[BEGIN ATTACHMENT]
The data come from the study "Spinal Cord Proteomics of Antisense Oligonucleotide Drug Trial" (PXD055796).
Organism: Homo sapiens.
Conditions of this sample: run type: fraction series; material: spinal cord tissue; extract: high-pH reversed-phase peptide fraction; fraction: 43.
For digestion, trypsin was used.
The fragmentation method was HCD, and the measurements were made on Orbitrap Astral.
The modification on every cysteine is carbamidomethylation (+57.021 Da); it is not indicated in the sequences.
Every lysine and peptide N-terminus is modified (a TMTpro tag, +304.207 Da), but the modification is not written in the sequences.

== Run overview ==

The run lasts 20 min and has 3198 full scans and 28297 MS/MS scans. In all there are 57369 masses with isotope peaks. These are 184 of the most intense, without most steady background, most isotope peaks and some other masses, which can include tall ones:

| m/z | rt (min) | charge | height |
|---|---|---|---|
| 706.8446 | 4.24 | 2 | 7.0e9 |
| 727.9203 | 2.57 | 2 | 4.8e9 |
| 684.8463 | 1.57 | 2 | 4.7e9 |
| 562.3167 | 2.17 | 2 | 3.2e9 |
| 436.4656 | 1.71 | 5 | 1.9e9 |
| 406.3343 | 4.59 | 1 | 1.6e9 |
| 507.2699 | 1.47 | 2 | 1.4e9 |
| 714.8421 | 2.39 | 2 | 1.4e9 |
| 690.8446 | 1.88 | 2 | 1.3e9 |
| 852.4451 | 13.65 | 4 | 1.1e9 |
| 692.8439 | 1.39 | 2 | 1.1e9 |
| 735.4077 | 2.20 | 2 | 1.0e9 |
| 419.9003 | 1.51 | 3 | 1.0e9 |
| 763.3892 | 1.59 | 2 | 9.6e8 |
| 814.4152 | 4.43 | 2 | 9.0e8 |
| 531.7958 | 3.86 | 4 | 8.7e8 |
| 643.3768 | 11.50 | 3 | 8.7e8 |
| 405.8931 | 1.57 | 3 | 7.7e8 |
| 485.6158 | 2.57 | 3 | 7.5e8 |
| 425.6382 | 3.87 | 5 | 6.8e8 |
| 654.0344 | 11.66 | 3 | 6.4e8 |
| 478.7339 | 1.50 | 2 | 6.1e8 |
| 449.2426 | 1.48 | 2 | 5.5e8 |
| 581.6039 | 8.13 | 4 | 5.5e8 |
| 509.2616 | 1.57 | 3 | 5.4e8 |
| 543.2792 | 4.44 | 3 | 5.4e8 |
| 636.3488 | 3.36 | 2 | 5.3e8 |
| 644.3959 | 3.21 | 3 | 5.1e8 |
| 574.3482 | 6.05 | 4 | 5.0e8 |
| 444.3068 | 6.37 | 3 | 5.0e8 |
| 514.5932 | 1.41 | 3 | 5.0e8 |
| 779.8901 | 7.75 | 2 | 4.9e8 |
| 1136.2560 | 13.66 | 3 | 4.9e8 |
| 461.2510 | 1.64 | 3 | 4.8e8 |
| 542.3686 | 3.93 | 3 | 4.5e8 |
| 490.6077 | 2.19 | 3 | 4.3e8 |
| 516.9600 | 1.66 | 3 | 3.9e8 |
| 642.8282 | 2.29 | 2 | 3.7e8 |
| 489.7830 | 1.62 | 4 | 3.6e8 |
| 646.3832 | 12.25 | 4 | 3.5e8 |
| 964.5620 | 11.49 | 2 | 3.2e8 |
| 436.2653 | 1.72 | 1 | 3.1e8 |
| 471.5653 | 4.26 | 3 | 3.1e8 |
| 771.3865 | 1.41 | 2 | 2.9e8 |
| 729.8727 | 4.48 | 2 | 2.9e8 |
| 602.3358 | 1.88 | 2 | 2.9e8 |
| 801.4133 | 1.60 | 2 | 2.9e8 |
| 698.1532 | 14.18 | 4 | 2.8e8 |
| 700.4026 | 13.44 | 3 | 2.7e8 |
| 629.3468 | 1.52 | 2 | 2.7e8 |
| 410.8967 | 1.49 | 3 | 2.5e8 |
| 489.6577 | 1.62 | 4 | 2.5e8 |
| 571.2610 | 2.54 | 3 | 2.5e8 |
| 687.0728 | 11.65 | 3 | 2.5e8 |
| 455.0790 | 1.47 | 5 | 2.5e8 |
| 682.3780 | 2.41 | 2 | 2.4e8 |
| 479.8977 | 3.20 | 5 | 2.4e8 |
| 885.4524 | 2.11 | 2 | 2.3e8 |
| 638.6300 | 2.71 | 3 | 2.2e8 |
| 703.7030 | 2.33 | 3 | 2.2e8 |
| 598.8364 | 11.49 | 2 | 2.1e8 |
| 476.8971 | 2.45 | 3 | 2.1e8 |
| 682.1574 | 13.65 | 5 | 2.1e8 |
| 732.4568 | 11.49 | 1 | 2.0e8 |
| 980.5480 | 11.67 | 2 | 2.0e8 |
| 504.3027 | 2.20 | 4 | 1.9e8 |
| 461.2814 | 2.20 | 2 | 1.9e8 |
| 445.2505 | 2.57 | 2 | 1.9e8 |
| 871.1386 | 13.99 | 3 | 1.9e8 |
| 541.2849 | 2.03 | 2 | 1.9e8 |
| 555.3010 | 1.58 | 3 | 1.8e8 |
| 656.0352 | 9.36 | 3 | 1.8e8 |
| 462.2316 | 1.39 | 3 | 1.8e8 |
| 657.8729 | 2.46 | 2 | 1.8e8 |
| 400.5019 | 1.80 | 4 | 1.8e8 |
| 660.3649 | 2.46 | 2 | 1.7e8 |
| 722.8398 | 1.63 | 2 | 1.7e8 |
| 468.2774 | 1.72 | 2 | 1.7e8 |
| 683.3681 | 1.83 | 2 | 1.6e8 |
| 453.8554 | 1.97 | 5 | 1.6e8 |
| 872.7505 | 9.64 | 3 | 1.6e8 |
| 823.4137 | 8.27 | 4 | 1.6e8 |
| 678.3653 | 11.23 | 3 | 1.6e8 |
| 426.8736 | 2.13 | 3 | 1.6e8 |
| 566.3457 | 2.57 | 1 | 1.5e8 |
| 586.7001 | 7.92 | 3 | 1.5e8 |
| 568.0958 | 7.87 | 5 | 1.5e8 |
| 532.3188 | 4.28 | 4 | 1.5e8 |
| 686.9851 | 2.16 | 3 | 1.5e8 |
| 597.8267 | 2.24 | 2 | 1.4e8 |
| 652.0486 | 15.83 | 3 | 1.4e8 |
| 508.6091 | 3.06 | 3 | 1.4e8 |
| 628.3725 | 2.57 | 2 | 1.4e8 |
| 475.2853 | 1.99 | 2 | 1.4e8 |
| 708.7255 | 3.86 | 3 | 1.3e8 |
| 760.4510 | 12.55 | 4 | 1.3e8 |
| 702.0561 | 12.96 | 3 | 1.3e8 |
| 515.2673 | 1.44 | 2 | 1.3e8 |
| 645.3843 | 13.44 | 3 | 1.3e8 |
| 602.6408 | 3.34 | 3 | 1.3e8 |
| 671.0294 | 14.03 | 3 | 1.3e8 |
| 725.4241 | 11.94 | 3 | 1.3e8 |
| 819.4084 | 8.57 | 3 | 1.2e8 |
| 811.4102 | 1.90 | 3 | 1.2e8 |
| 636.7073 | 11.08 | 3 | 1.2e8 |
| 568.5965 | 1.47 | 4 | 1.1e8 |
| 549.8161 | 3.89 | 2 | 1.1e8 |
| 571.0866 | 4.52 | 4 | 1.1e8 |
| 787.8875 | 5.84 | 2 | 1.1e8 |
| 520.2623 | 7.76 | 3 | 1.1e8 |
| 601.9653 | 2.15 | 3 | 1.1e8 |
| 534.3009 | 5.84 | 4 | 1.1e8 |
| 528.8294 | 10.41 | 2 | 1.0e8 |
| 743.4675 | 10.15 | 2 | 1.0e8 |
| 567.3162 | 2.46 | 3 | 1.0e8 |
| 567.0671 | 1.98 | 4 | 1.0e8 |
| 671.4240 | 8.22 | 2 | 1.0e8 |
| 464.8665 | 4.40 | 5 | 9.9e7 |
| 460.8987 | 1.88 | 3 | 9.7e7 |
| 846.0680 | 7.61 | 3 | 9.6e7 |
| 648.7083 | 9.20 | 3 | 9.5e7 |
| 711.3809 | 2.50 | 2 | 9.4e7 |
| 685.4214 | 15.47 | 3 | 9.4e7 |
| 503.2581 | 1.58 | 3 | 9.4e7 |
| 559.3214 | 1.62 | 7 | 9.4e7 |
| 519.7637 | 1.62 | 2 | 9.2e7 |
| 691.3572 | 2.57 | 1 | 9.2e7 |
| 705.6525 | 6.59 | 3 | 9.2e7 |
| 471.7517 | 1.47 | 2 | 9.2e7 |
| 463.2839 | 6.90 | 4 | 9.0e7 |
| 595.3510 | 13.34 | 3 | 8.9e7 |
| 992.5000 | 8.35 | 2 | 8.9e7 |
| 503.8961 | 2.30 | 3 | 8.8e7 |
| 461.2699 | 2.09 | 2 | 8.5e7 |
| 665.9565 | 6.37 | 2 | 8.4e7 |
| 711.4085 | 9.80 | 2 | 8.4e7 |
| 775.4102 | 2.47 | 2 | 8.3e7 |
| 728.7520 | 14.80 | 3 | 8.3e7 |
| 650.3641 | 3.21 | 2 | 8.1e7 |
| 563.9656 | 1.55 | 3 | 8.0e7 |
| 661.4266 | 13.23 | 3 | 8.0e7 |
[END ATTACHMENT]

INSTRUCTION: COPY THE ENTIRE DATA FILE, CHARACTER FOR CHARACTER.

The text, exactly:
The data come from the study "Spinal Cord Proteomics of Antisense Oligonucleotide Drug Trial" (PXD055796).
Organism: Homo sapiens.
Conditions of this sample: run type: fraction series; material: spinal cord tissue; extract: high-pH reversed-phase peptide fraction; fraction: 43.
For digestion, trypsin was used.
The fragmentation method was HCD, and the measurements were made on Orbitrap Astral.
The modification on every cysteine is carbamidomethylation (+57.021 Da); it is not indicated in the sequences.
Every lysine and peptide N-terminus is modified (a TMTpro tag, +304.207 Da), but the modification is not written in the sequences.

== Run overview ==

The run lasts 20 min and has 3198 full scans and 28297 MS/MS scans. In all there are 57369 masses with isotope peaks. These are 184 of the most intense, without most steady background, most isotope peaks and some other masses, which can include tall ones:

| m/z | rt (min) | charge | height |
|---|---|---|---|
| 706.8446 | 4.24 | 2 | 7.0e9 |
| 727.9203 | 2.57 | 2 | 4.8e9 |
| 684.8463 | 1.57 | 2 | 4.7e9 |
| 562.3167 | 2.17 | 2 | 3.2e9 |
| 436.4656 | 1.71 | 5 | 1.9e9 |
| 406.3343 | 4.59 | 1 | 1.6e9 |
| 507.2699 | 1.47 | 2 | 1.4e9 |
| 714.8421 | 2.39 | 2 | 1.4e9 |
| 690.8446 | 1.88 | 2 | 1.3e9 |
| 852.4451 | 13.65 | 4 | 1.1e9 |
| 692.8439 | 1.39 | 2 | 1.1e9 |
| 735.4077 | 2.20 | 2 | 1.0e9 |
| 419.9003 | 1.51 | 3 | 1.0e9 |
| 763.3892 | 1.59 | 2 | 9.6e8 |
| 814.4152 | 4.43 | 2 | 9.0e8 |
| 531.7958 | 3.86 | 4 | 8.7e8 |
| 643.3768 | 11.50 | 3 | 8.7e8 |
| 405.8931 | 1.57 | 3 | 7.7e8 |
| 485.6158 | 2.57 | 3 | 7.5e8 |
| 425.6382 | 3.87 | 5 | 6.8e8 |
| 654.0344 | 11.66 | 3 | 6.4e8 |
| 478.7339 | 1.50 | 2 | 6.1e8 |
| 449.2426 | 1.48 | 2 | 5.5e8 |
| 581.6039 | 8.13 | 4 | 5.5e8 |
| 509.2616 | 1.57 | 3 | 5.4e8 |
| 543.2792 | 4.44 | 3 | 5.4e8 |
| 636.3488 | 3.36 | 2 | 5.3e8 |
| 644.3959 | 3.21 | 3 | 5.1e8 |
| 574.3482 | 6.05 | 4 | 5.0e8 |
| 444.3068 | 6.37 | 3 | 5.0e8 |
| 514.5932 | 1.41 | 3 | 5.0e8 |
| 779.8901 | 7.75 | 2 | 4.9e8 |
| 1136.2560 | 13.66 | 3 | 4.9e8 |
| 461.2510 | 1.64 | 3 | 4.8e8 |
| 542.3686 | 3.93 | 3 | 4.5e8 |
| 490.6077 | 2.19 | 3 | 4.3e8 |
| 516.9600 | 1.66 | 3 | 3.9e8 |
| 642.8282 | 2.29 | 2 | 3.7e8 |
| 489.7830 | 1.62 | 4 | 3.6e8 |
| 646.3832 | 12.25 | 4 | 3.5e8 |
| 964.5620 | 11.49 | 2 | 3.2e8 |
| 436.2653 | 1.72 | 1 | 3.1e8 |
| 471.5653 | 4.26 | 3 | 3.1e8 |
| 771.3865 | 1.41 | 2 | 2.9e8 |
| 729.8727 | 4.48 | 2 | 2.9e8 |
| 602.3358 | 1.88 | 2 | 2.9e8 |
| 801.4133 | 1.60 | 2 | 2.9e8 |
| 698.1532 | 14.18 | 4 | 2.8e8 |
| 700.4026 | 13.44 | 3 | 2.7e8 |
| 629.3468 | 1.52 | 2 | 2.7e8 |
| 410.8967 | 1.49 | 3 | 2.5e8 |
| 489.6577 | 1.62 | 4 | 2.5e8 |
| 571.2610 | 2.54 | 3 | 2.5e8 |
| 687.0728 | 11.65 | 3 | 2.5e8 |
| 455.0790 | 1.47 | 5 | 2.5e8 |
| 682.3780 | 2.41 | 2 | 2.4e8 |
| 479.8977 | 3.20 | 5 | 2.4e8 |
| 885.4524 | 2.11 | 2 | 2.3e8 |
| 638.6300 | 2.71 | 3 | 2.2e8 |
| 703.7030 | 2.33 | 3 | 2.2e8 |
| 598.8364 | 11.49 | 2 | 2.1e8 |
| 476.8971 | 2.45 | 3 | 2.1e8 |
| 682.1574 | 13.65 | 5 | 2.1e8 |
| 732.4568 | 11.49 | 1 | 2.0e8 |
| 980.5480 | 11.67 | 2 | 2.0e8 |
| 504.3027 | 2.20 | 4 | 1.9e8 |
| 461.2814 | 2.20 | 2 | 1.9e8 |
| 445.2505 | 2.57 | 2 | 1.9e8 |
| 871.1386 | 13.99 | 3 | 1.9e8 |
| 541.2849 | 2.03 | 2 | 1.9e8 |
| 555.3010 | 1.58 | 3 | 1.8e8 |
| 656.0352 | 9.36 | 3 | 1.8e8 |
| 462.2316 | 1.39 | 3 | 1.8e8 |
| 657.8729 | 2.46 | 2 | 1.8e8 |
| 400.5019 | 1.80 | 4 | 1.8e8 |
| 660.3649 | 2.46 | 2 | 1.7e8 |
| 722.8398 | 1.63 | 2 | 1.7e8 |
| 468.2774 | 1.72 | 2 | 1.7e8 |
| 683.3681 | 1.83 | 2 | 1.6e8 |
| 453.8554 | 1.97 | 5 | 1.6e8 |
| 872.7505 | 9.64 | 3 | 1.6e8 |
| 823.4137 | 8.27 | 4 | 1.6e8 |
| 678.3653 | 11.23 | 3 | 1.6e8 |
| 426.8736 | 2.13 | 3 | 1.6e8 |
| 566.3457 | 2.57 | 1 | 1.5e8 |
| 586.7001 | 7.92 | 3 | 1.5e8 |
| 568.0958 | 7.87 | 5 | 1.5e8 |
| 532.3188 | 4.28 | 4 | 1.5e8 |
| 686.9851 | 2.16 | 3 | 1.5e8 |
| 597.8267 | 2.24 | 2 | 1.4e8 |
| 652.0486 | 15.83 | 3 | 1.4e8 |
| 508.6091 | 3.06 | 3 | 1.4e8 |
| 628.3725 | 2.57 | 2 | 1.4e8 |
| 475.2853 | 1.99 | 2 | 1.4e8 |
| 708.7255 | 3.86 | 3 | 1.3e8 |
| 760.4510 | 12.55 | 4 | 1.3e8 |
| 702.0561 | 12.96 | 3 | 1.3e8 |
| 515.2673 | 1.44 | 2 | 1.3e8 |
| 645.3843 | 13.44 | 3 | 1.3e8 |
| 602.6408 | 3.34 | 3 | 1.3e8 |
| 671.0294 | 14.03 | 3 | 1.3e8 |
| 725.4241 | 11.94 | 3 | 1.3e8 |
| 819.4084 | 8.57 | 3 | 1.2e8 |
| 811.4102 | 1.90 | 3 | 1.2e8 |
| 636.7073 | 11.08 | 3 | 1.2e8 |
| 568.5965 | 1.47 | 4 | 1.1e8 |
| 549.8161 | 3.89 | 2 | 1.1e8 |
| 571.0866 | 4.52 | 4 | 1.1e8 |
| 787.8875 | 5.84 | 2 | 1.1e8 |
| 520.2623 | 7.76 | 3 | 1.1e8 |
| 601.9653 | 2.15 | 3 | 1.1e8 |
| 534.3009 | 5.84 | 4 | 1.1e8 |
| 528.8294 | 10.41 | 2 | 1.0e8 |
| 743.4675 | 10.15 | 2 | 1.0e8 |
| 567.3162 | 2.46 | 3 | 1.0e8 |
| 567.0671 | 1.98 | 4 | 1.0e8 |
| 671.4240 | 8.22 | 2 | 1.0e8 |
| 464.8665 | 4.40 | 5 | 9.9e7 |
| 460.8987 | 1.88 | 3 | 9.7e7 |
| 846.0680 | 7.61 | 3 | 9.6e7 |
| 648.7083 | 9.20 | 3 | 9.5e7 |
| 711.3809 | 2.50 | 2 | 9.4e7 |
| 685.4214 | 15.47 | 3 | 9.4e7 |
| 503.2581 | 1.58 | 3 | 9.4e7 |
| 559.3214 | 1.62 | 7 | 9.4e7 |
| 519.7637 | 1.62 | 2 | 9.2e7 |
| 691.3572 | 2.57 | 1 | 9.2e7 |
| 705.6525 | 6.59 | 3 | 9.2e7 |
| 471.7517 | 1.47 | 2 | 9.2e7 |
| 463.2839 | 6.90 | 4 | 9.0e7 |
| 595.3510 | 13.34 | 3 | 8.9e7 |
| 992.5000 | 8.35 | 2 | 8.9e7 |
| 503.8961 | 2.30 | 3 | 8.8e7 |
| 461.2699 | 2.09 | 2 | 8.5e7 |
| 665.9565 | 6.37 | 2 | 8.4e7 |
| 711.4085 | 9.80 | 2 | 8.4e7 |
| 775.4102 | 2.47 | 2 | 8.3e7 |
| 728.7520 | 14.80 | 3 | 8.3e7 |
| 650.3641 | 3.21 | 2 | 8.1e7 |
| 563.9656 | 1.55 | 3 | 8.0e7 |
| 661.4266 | 13.23 | 3 | 8.0e7 |